Donnie waited in the hallway for an answer.

Dad Blog: Small Victories

Having a baby is all about the small victories. I think these small victories link up into a chain that forms a walking talking person who votes and secretly likes bad music. We’ve watched Del form several of those links in the five months he’s been here.

Side note: time post-baby turns into a strange taffy-like substance. He’s been alive five months. That is a very short amount of time, but it feels like he was born when I was in my 20s and I’ve watched him become a completely different person in those five months. I feel like five seasons have come and gone in that time. This could all also be due to the Trump administration, not sure about that yet.

Anyway, when we first brought him home and the doctor told us to start working on tummy time with him after his umbilical stump came off (he had a stump! I forgot about that! That was back when Truman was president!), we’d put him on his little play mat on his belly and watch the epic struggle that ensued as he tried to turn his head from one cheek on the floor to the other. He couldn’t stand it and we knew we were supposed to build up to 30 minutes of this a day. How in the world would that happen?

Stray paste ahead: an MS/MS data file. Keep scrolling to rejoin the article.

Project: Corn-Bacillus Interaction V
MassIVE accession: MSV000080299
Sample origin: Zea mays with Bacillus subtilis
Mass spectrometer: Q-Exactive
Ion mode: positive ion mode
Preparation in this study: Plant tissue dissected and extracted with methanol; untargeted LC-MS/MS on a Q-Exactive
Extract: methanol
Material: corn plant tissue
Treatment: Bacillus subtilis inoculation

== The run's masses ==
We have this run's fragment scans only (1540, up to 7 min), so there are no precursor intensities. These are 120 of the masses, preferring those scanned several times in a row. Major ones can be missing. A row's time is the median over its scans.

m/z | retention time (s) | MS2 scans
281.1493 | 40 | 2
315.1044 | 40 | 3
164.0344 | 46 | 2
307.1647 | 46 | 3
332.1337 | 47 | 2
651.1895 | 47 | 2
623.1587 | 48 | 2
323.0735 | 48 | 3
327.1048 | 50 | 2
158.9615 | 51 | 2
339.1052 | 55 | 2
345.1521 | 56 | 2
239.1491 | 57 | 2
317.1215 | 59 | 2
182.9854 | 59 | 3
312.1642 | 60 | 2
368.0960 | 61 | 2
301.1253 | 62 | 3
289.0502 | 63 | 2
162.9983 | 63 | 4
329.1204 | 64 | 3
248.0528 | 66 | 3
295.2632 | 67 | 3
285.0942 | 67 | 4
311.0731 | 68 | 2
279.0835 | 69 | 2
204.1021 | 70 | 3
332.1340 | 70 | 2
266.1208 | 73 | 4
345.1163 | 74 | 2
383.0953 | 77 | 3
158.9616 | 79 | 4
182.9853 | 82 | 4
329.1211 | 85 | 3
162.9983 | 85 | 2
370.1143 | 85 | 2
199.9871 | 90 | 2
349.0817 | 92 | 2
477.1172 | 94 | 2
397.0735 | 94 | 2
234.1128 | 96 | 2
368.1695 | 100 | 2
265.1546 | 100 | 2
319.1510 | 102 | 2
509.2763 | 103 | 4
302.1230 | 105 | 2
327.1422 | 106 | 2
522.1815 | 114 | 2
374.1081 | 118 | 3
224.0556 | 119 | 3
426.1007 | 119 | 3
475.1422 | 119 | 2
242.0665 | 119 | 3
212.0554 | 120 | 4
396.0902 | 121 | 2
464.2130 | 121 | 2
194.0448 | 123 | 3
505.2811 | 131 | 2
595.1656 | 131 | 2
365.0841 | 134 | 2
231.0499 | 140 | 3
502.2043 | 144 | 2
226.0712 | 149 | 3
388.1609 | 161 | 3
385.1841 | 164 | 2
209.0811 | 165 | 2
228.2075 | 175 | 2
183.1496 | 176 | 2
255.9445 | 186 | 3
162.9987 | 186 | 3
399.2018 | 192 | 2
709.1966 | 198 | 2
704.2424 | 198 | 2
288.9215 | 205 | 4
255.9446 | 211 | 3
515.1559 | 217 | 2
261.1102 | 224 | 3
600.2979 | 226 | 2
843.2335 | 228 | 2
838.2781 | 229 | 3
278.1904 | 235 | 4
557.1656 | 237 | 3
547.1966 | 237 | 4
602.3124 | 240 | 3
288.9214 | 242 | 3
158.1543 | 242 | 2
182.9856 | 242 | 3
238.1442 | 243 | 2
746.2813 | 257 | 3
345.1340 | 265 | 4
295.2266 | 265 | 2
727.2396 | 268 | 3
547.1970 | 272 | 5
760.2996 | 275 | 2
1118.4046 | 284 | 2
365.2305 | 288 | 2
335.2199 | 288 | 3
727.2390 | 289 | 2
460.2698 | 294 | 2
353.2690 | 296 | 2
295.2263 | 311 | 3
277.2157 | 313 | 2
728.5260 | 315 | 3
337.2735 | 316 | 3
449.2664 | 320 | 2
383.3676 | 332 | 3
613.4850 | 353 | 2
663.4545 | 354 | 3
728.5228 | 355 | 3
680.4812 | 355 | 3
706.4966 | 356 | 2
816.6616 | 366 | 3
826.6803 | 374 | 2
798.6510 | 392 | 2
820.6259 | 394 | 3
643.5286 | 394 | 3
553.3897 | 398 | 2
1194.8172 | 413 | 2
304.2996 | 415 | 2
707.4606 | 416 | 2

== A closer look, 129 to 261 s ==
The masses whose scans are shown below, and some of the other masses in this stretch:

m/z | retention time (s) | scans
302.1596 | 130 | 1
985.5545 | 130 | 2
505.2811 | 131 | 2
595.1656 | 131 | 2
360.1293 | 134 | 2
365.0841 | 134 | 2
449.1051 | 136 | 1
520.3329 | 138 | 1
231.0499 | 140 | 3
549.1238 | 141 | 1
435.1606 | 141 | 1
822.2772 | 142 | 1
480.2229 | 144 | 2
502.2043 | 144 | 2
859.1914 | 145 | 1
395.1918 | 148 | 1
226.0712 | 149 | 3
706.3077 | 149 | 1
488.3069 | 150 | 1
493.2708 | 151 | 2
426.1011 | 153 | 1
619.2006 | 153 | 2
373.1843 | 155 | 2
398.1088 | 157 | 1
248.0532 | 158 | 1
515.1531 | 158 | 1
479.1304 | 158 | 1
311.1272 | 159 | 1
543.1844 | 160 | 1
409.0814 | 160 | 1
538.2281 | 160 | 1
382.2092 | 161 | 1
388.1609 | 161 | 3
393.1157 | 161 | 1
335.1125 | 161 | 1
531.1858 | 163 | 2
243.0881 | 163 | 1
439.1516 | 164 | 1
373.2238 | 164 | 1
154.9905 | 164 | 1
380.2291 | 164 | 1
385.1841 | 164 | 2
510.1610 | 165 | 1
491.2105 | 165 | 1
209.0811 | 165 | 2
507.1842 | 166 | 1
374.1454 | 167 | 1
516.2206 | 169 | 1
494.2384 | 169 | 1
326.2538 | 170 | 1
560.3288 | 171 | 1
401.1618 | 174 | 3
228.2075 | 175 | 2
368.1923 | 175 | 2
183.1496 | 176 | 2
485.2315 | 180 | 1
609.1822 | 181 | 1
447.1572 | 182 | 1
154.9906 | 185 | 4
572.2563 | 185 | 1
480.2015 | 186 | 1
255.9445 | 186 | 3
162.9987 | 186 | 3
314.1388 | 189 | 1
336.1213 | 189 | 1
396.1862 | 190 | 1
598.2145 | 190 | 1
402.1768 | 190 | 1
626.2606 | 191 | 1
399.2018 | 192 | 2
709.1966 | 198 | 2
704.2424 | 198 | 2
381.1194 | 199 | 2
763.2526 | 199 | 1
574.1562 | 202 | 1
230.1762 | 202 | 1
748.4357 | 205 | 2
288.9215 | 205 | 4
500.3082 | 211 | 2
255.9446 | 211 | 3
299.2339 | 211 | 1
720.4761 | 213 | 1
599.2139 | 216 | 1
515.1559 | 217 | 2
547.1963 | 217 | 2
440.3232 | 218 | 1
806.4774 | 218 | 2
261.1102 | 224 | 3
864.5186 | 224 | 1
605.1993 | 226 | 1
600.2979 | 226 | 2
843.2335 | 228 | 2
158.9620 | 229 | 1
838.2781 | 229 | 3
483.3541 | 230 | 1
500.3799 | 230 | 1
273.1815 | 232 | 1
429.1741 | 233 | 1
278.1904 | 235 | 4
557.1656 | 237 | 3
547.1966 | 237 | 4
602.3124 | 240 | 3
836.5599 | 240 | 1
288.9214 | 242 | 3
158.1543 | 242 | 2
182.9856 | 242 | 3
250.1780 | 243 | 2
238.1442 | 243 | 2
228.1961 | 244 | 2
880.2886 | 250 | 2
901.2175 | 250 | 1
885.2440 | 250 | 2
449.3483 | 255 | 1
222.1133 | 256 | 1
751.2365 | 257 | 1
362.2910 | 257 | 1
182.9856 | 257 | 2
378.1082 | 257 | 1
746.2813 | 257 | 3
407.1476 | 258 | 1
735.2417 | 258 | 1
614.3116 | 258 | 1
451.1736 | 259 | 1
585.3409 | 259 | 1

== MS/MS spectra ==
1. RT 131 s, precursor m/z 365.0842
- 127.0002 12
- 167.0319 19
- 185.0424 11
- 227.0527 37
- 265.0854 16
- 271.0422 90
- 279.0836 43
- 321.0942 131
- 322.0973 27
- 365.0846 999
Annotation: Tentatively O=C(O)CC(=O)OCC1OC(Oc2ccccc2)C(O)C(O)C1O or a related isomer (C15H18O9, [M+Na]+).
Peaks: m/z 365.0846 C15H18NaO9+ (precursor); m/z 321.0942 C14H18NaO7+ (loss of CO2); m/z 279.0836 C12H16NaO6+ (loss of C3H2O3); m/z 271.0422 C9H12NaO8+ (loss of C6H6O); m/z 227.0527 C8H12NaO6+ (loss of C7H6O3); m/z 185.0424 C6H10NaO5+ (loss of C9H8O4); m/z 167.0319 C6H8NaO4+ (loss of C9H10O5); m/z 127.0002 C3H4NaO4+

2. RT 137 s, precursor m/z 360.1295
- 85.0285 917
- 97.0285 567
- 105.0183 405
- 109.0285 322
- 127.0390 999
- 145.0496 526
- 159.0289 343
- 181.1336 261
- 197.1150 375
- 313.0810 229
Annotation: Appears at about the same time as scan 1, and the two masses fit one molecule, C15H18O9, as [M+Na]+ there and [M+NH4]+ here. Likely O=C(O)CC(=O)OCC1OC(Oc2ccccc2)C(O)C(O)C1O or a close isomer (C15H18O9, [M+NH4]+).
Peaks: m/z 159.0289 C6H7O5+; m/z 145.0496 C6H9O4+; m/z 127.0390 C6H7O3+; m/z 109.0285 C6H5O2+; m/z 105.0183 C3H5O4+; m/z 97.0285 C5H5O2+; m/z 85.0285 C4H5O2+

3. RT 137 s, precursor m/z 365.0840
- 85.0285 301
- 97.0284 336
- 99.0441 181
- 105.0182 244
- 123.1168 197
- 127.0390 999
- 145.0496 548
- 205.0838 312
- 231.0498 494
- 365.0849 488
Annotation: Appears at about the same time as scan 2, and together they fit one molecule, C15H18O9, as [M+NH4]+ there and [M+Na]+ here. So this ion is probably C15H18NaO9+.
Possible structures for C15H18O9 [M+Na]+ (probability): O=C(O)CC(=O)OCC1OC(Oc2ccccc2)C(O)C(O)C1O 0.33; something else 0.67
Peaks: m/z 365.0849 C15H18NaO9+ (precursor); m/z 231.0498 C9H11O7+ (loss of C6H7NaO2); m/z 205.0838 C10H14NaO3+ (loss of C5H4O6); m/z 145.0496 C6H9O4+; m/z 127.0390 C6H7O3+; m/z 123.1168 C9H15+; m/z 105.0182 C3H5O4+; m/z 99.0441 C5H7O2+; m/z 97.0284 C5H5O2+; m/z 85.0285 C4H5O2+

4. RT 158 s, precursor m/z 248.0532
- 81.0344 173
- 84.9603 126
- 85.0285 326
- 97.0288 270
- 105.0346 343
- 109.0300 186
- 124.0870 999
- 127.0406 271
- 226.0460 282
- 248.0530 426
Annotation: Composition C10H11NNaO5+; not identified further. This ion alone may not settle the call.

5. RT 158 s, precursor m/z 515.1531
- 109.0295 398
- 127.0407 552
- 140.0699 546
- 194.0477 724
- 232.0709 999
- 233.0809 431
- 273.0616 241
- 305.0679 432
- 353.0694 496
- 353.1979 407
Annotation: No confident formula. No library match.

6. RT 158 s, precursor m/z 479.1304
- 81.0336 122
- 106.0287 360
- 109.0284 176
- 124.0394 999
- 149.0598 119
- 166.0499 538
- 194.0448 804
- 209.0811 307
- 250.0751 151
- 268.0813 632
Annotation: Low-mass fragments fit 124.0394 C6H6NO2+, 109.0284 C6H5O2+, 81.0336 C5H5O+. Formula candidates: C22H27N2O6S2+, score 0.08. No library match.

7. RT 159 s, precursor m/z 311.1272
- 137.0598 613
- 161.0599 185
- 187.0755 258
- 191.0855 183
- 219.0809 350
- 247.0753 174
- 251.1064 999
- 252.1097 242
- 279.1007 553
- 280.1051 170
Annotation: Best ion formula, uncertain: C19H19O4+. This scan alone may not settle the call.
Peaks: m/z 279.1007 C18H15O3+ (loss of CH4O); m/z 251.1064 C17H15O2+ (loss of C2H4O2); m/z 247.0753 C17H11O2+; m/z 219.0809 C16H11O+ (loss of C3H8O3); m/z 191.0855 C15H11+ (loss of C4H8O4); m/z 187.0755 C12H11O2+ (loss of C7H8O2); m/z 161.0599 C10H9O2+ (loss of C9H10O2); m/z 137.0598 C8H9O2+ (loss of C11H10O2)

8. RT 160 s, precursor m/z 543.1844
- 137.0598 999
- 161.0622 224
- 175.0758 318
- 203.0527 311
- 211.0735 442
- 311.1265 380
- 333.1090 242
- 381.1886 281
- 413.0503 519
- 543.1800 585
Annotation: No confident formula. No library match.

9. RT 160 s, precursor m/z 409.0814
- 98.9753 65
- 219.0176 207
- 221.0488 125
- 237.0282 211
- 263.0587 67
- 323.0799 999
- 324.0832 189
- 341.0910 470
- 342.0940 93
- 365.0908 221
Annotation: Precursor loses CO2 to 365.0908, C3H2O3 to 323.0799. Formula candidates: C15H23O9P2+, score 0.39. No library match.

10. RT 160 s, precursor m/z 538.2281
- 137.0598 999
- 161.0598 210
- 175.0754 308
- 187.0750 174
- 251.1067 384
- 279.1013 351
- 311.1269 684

Well, here we are:

But those head-turns were epic achievements! Same too when we first saw his eyes track an object we were moving in front of him. For days (weeks? who knows) he just blankly ogled everything around him, swimming in some weird visual soup. Then slowly it became clear that he was looking at something specific, and he gained the ability to follow that thing. He was seeing the world!